The attorney helping Kansas forward Cliff Alexander navigate an NCAA eligibility issue couldn’t offer many specifics about the enigmatic freshman's predicament. Nor could Arthur McAfee shed light on how far along the investigation is. Nor could the former NCAA enforcement representative offer a guess as to when a resolution might arrive, even as time suddenly is running out on Alexander’s 2014-15 season.
In a conversation with SI.com on Sunday morning, all McAfee could say is that both sides will work to minimize any damage done to Alexander or the Jayhawks, if that is indeed possible.
“I can’t handicap it for you, it wouldn’t be fair to either side to do so,” McAfee told SI.com in a phone interview. “Our goal is to make sure there is clarity with whatever issue [the NCAA] may have. We’re always confident that whatever information [it is] looking for is in favor of Cliff. These things take time to develop. [It has] procedures [it] must follow, and I think there’s an attempt to do it fairly quickly. We will see here in short order, I hope.”
On Saturday, hours before what became a 69-64 win over Texas, Kansas announced that Alexander would be held out of competition after the NCAA alerted the school “to an issue that could affect Cliff’s eligibility.” The 6’8” forward and former top-10 recruit, the school said, wouldn’t play again until the issue was resolved.
The urgency was immediately clear: Kansas has just two regular season games left, plus the Big 12 and NCAA tournaments. A protracted investigation could compromise Alexander’s ability to put on a Jayhawks uniform again.
“I would assume that [the NCAA] understands the pressures of the current basketball season,” McAfee said, “and I’m sure [it] will try to do [its] job in a thorough fashion, to cause the least amount of harm to Cliff and the university.”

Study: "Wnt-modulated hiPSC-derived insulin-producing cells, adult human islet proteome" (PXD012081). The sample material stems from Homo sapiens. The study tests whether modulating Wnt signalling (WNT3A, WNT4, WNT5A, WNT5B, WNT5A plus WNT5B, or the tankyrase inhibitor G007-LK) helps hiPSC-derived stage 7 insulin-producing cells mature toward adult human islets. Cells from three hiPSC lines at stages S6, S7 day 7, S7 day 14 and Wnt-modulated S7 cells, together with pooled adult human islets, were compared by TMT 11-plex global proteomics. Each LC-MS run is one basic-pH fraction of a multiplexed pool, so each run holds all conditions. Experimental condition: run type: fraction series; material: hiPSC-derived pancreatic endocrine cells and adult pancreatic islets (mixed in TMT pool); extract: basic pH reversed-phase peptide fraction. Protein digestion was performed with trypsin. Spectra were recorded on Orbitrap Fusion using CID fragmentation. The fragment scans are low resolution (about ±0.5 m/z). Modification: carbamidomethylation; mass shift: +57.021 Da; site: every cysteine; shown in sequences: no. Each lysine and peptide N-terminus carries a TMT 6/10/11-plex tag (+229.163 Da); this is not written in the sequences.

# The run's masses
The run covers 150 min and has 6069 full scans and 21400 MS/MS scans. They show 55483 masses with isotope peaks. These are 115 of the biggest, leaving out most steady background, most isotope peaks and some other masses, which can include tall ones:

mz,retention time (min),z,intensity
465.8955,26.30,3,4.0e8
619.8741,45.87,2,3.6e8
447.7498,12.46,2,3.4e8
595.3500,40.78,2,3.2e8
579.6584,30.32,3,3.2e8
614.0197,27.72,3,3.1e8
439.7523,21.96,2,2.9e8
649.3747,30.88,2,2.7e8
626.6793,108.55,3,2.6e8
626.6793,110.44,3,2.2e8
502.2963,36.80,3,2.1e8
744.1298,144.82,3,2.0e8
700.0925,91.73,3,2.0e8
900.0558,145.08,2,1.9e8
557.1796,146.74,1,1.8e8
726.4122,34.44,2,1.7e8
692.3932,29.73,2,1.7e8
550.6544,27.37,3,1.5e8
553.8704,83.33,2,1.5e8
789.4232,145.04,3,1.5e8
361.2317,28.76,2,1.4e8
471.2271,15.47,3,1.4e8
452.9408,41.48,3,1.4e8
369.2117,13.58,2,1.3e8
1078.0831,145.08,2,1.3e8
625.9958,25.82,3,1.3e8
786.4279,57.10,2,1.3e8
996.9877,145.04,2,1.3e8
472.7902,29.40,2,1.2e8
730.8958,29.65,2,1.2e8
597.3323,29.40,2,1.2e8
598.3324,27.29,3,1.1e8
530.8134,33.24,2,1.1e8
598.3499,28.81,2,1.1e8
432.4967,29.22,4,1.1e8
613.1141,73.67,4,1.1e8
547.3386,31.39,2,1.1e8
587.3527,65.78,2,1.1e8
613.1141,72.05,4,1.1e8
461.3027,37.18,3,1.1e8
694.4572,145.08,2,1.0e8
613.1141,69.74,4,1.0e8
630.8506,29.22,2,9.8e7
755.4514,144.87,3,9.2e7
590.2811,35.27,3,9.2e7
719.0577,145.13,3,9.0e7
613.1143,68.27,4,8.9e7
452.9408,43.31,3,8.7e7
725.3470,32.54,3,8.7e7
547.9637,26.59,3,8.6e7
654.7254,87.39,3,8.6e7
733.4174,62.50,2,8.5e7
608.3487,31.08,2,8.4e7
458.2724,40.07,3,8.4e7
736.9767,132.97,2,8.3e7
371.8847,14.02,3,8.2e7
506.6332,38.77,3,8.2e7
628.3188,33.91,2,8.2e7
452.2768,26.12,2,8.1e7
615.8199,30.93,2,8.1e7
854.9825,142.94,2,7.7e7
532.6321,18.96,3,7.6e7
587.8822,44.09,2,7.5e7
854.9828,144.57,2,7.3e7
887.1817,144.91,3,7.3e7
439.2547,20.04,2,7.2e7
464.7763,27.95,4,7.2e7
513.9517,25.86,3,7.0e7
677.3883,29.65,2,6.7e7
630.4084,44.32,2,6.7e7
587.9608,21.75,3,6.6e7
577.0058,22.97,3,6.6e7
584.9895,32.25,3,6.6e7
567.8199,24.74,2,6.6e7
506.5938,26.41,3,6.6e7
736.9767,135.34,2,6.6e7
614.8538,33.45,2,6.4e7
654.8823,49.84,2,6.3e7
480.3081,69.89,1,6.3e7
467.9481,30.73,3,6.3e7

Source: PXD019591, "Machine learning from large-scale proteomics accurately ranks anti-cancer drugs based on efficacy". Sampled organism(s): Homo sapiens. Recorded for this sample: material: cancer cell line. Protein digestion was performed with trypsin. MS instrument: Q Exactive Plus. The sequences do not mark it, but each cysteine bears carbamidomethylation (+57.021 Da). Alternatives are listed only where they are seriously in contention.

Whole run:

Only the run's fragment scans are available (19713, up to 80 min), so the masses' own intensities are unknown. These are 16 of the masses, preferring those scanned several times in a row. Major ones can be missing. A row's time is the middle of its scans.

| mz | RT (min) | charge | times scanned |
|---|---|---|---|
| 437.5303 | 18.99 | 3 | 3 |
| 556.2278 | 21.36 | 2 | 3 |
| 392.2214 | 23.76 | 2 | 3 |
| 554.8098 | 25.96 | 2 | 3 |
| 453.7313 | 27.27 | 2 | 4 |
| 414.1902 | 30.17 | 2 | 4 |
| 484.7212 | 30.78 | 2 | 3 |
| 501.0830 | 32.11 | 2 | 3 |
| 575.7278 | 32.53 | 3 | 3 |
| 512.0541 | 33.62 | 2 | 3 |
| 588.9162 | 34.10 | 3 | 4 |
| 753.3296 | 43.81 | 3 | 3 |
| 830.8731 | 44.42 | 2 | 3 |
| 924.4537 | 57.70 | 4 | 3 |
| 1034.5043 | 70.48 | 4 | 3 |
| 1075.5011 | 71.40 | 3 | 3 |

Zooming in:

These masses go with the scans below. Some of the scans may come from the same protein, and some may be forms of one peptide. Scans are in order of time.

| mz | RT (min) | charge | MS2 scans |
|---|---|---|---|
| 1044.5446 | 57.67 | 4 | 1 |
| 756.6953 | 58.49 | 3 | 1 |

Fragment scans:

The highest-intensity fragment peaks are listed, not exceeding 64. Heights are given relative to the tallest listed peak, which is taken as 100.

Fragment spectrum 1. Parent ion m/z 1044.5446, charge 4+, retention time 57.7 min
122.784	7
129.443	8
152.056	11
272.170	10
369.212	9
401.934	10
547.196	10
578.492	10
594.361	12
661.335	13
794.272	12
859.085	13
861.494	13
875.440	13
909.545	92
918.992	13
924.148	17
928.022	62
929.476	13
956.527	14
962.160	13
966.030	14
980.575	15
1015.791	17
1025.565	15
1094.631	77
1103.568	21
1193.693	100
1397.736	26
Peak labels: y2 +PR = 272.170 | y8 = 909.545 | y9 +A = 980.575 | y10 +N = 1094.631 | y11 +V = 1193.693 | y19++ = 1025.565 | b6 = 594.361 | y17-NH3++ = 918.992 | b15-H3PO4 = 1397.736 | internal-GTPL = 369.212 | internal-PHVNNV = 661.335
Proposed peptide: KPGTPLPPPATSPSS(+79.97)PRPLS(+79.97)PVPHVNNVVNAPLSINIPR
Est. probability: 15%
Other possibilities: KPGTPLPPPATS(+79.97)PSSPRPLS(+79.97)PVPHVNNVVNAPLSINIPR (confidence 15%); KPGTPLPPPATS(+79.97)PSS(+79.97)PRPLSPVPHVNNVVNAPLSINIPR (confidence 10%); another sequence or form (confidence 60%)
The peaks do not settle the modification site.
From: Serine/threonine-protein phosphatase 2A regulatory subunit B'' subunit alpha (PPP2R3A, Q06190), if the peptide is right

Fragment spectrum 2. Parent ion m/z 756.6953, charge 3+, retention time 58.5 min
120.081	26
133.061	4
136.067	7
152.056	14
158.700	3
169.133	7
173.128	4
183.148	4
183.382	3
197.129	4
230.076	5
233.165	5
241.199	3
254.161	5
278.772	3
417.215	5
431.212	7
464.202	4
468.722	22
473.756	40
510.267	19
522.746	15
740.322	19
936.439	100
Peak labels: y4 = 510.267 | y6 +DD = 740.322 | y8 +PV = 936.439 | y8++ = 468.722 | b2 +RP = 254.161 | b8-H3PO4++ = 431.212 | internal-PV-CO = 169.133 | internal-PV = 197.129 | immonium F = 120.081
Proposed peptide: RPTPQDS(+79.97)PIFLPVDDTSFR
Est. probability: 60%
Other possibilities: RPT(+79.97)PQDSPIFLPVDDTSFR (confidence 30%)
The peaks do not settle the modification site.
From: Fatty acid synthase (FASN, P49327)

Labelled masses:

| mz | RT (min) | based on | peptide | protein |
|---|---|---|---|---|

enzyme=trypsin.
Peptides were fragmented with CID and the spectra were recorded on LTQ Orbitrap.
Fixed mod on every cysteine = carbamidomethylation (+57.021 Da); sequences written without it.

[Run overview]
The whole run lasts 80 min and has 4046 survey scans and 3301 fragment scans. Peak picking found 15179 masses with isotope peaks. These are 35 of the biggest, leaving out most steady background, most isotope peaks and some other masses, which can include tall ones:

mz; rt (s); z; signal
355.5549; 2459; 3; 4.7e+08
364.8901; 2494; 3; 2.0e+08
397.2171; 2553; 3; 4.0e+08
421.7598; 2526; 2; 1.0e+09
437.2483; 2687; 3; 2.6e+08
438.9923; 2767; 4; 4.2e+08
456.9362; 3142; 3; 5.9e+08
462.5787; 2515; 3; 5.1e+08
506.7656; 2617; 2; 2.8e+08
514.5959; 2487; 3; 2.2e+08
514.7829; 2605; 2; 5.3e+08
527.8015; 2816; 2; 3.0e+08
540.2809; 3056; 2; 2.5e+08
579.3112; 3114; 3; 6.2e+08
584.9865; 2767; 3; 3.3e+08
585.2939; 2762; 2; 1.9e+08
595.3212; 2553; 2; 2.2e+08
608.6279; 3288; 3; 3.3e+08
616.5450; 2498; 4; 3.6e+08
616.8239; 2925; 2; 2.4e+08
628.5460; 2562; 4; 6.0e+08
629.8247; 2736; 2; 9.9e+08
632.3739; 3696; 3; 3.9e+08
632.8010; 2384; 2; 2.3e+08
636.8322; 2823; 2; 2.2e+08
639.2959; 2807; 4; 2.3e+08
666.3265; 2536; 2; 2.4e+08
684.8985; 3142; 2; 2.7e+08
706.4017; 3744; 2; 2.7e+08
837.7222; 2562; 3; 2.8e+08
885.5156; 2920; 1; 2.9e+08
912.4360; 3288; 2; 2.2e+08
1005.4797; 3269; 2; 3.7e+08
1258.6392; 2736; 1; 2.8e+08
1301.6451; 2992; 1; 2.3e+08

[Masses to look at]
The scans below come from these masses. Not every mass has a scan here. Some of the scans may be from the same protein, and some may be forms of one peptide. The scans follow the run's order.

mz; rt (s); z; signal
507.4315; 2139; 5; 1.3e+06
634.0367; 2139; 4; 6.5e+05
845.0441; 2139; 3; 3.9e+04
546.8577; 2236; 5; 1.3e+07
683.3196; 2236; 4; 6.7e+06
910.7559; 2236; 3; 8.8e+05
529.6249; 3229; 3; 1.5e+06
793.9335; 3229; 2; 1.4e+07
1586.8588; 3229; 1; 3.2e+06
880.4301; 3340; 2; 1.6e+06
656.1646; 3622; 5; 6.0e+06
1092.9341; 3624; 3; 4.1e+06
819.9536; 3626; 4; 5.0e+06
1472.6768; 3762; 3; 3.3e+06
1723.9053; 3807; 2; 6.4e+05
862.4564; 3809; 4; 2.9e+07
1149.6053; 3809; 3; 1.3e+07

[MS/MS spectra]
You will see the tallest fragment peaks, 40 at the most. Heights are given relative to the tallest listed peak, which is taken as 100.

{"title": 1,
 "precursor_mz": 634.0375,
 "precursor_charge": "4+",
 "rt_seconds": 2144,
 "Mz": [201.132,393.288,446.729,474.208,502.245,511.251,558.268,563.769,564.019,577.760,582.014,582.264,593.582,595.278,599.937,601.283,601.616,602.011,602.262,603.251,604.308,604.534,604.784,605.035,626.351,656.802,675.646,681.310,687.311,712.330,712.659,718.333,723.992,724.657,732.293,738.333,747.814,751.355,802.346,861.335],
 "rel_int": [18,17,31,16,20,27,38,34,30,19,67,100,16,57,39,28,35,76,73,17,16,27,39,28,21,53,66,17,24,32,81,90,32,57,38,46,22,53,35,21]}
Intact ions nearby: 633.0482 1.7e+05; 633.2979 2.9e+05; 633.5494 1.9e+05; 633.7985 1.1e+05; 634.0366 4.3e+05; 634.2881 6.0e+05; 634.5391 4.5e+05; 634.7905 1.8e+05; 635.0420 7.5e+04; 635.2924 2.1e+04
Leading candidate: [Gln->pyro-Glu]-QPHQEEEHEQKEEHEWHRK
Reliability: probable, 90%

After the game Saturday, Kansas coach Bill Self told reporters in Lawrence that “we haven’t been told it was a KU situation” and expressed optimism that Alexander’s situation will be cleared up “in the very near future.”
On Sunday, McAfee didn’t expand much on that, declining to say what issue the NCAA is examining.
“Those things become narrower as [the NCAA] works through the information [it] may have,” McAfee said. “We will know those things in short order.”
McAfee also declined to specify how or when he was enlisted by the Alexander family. The Washington, D.C.-based attorney previously has served as staff counsel for the NFLPA, a player agent, an NCAA enforcement representative and outside counsel to universities involved in NCAA infractions cases, per his practice’s website.
Alexander has had a maddeningly inconsistent freshman season, scoring just six points total in the four games before the NCAA issues arose. And yet his per-40 minutes production rates—16.2 points, 12 rebounds, 56.6 percent shooting—suggest he has the ability to be the interior presence Kansas desperately needs to contend for a Final Four berth.
It is fair to surmise that the NCAA informed Kansas of an official inquiry fairly quickly, given that the school would want to act swiftly to avoid suiting up a potentially ineligible player and compromising the results for the rest of the season. (Self told reporters that school officials informed him of Alexander’s situation at noon on Saturday.)
But parallels for Alexander’s particular issues are currently anyone’s guess, given the lack of specifics offered. An answer could come quick, or not quickly enough.
“[The NCAA] notified the institution of what [it] believes are issues,” McAfee said, “and we go from that point.”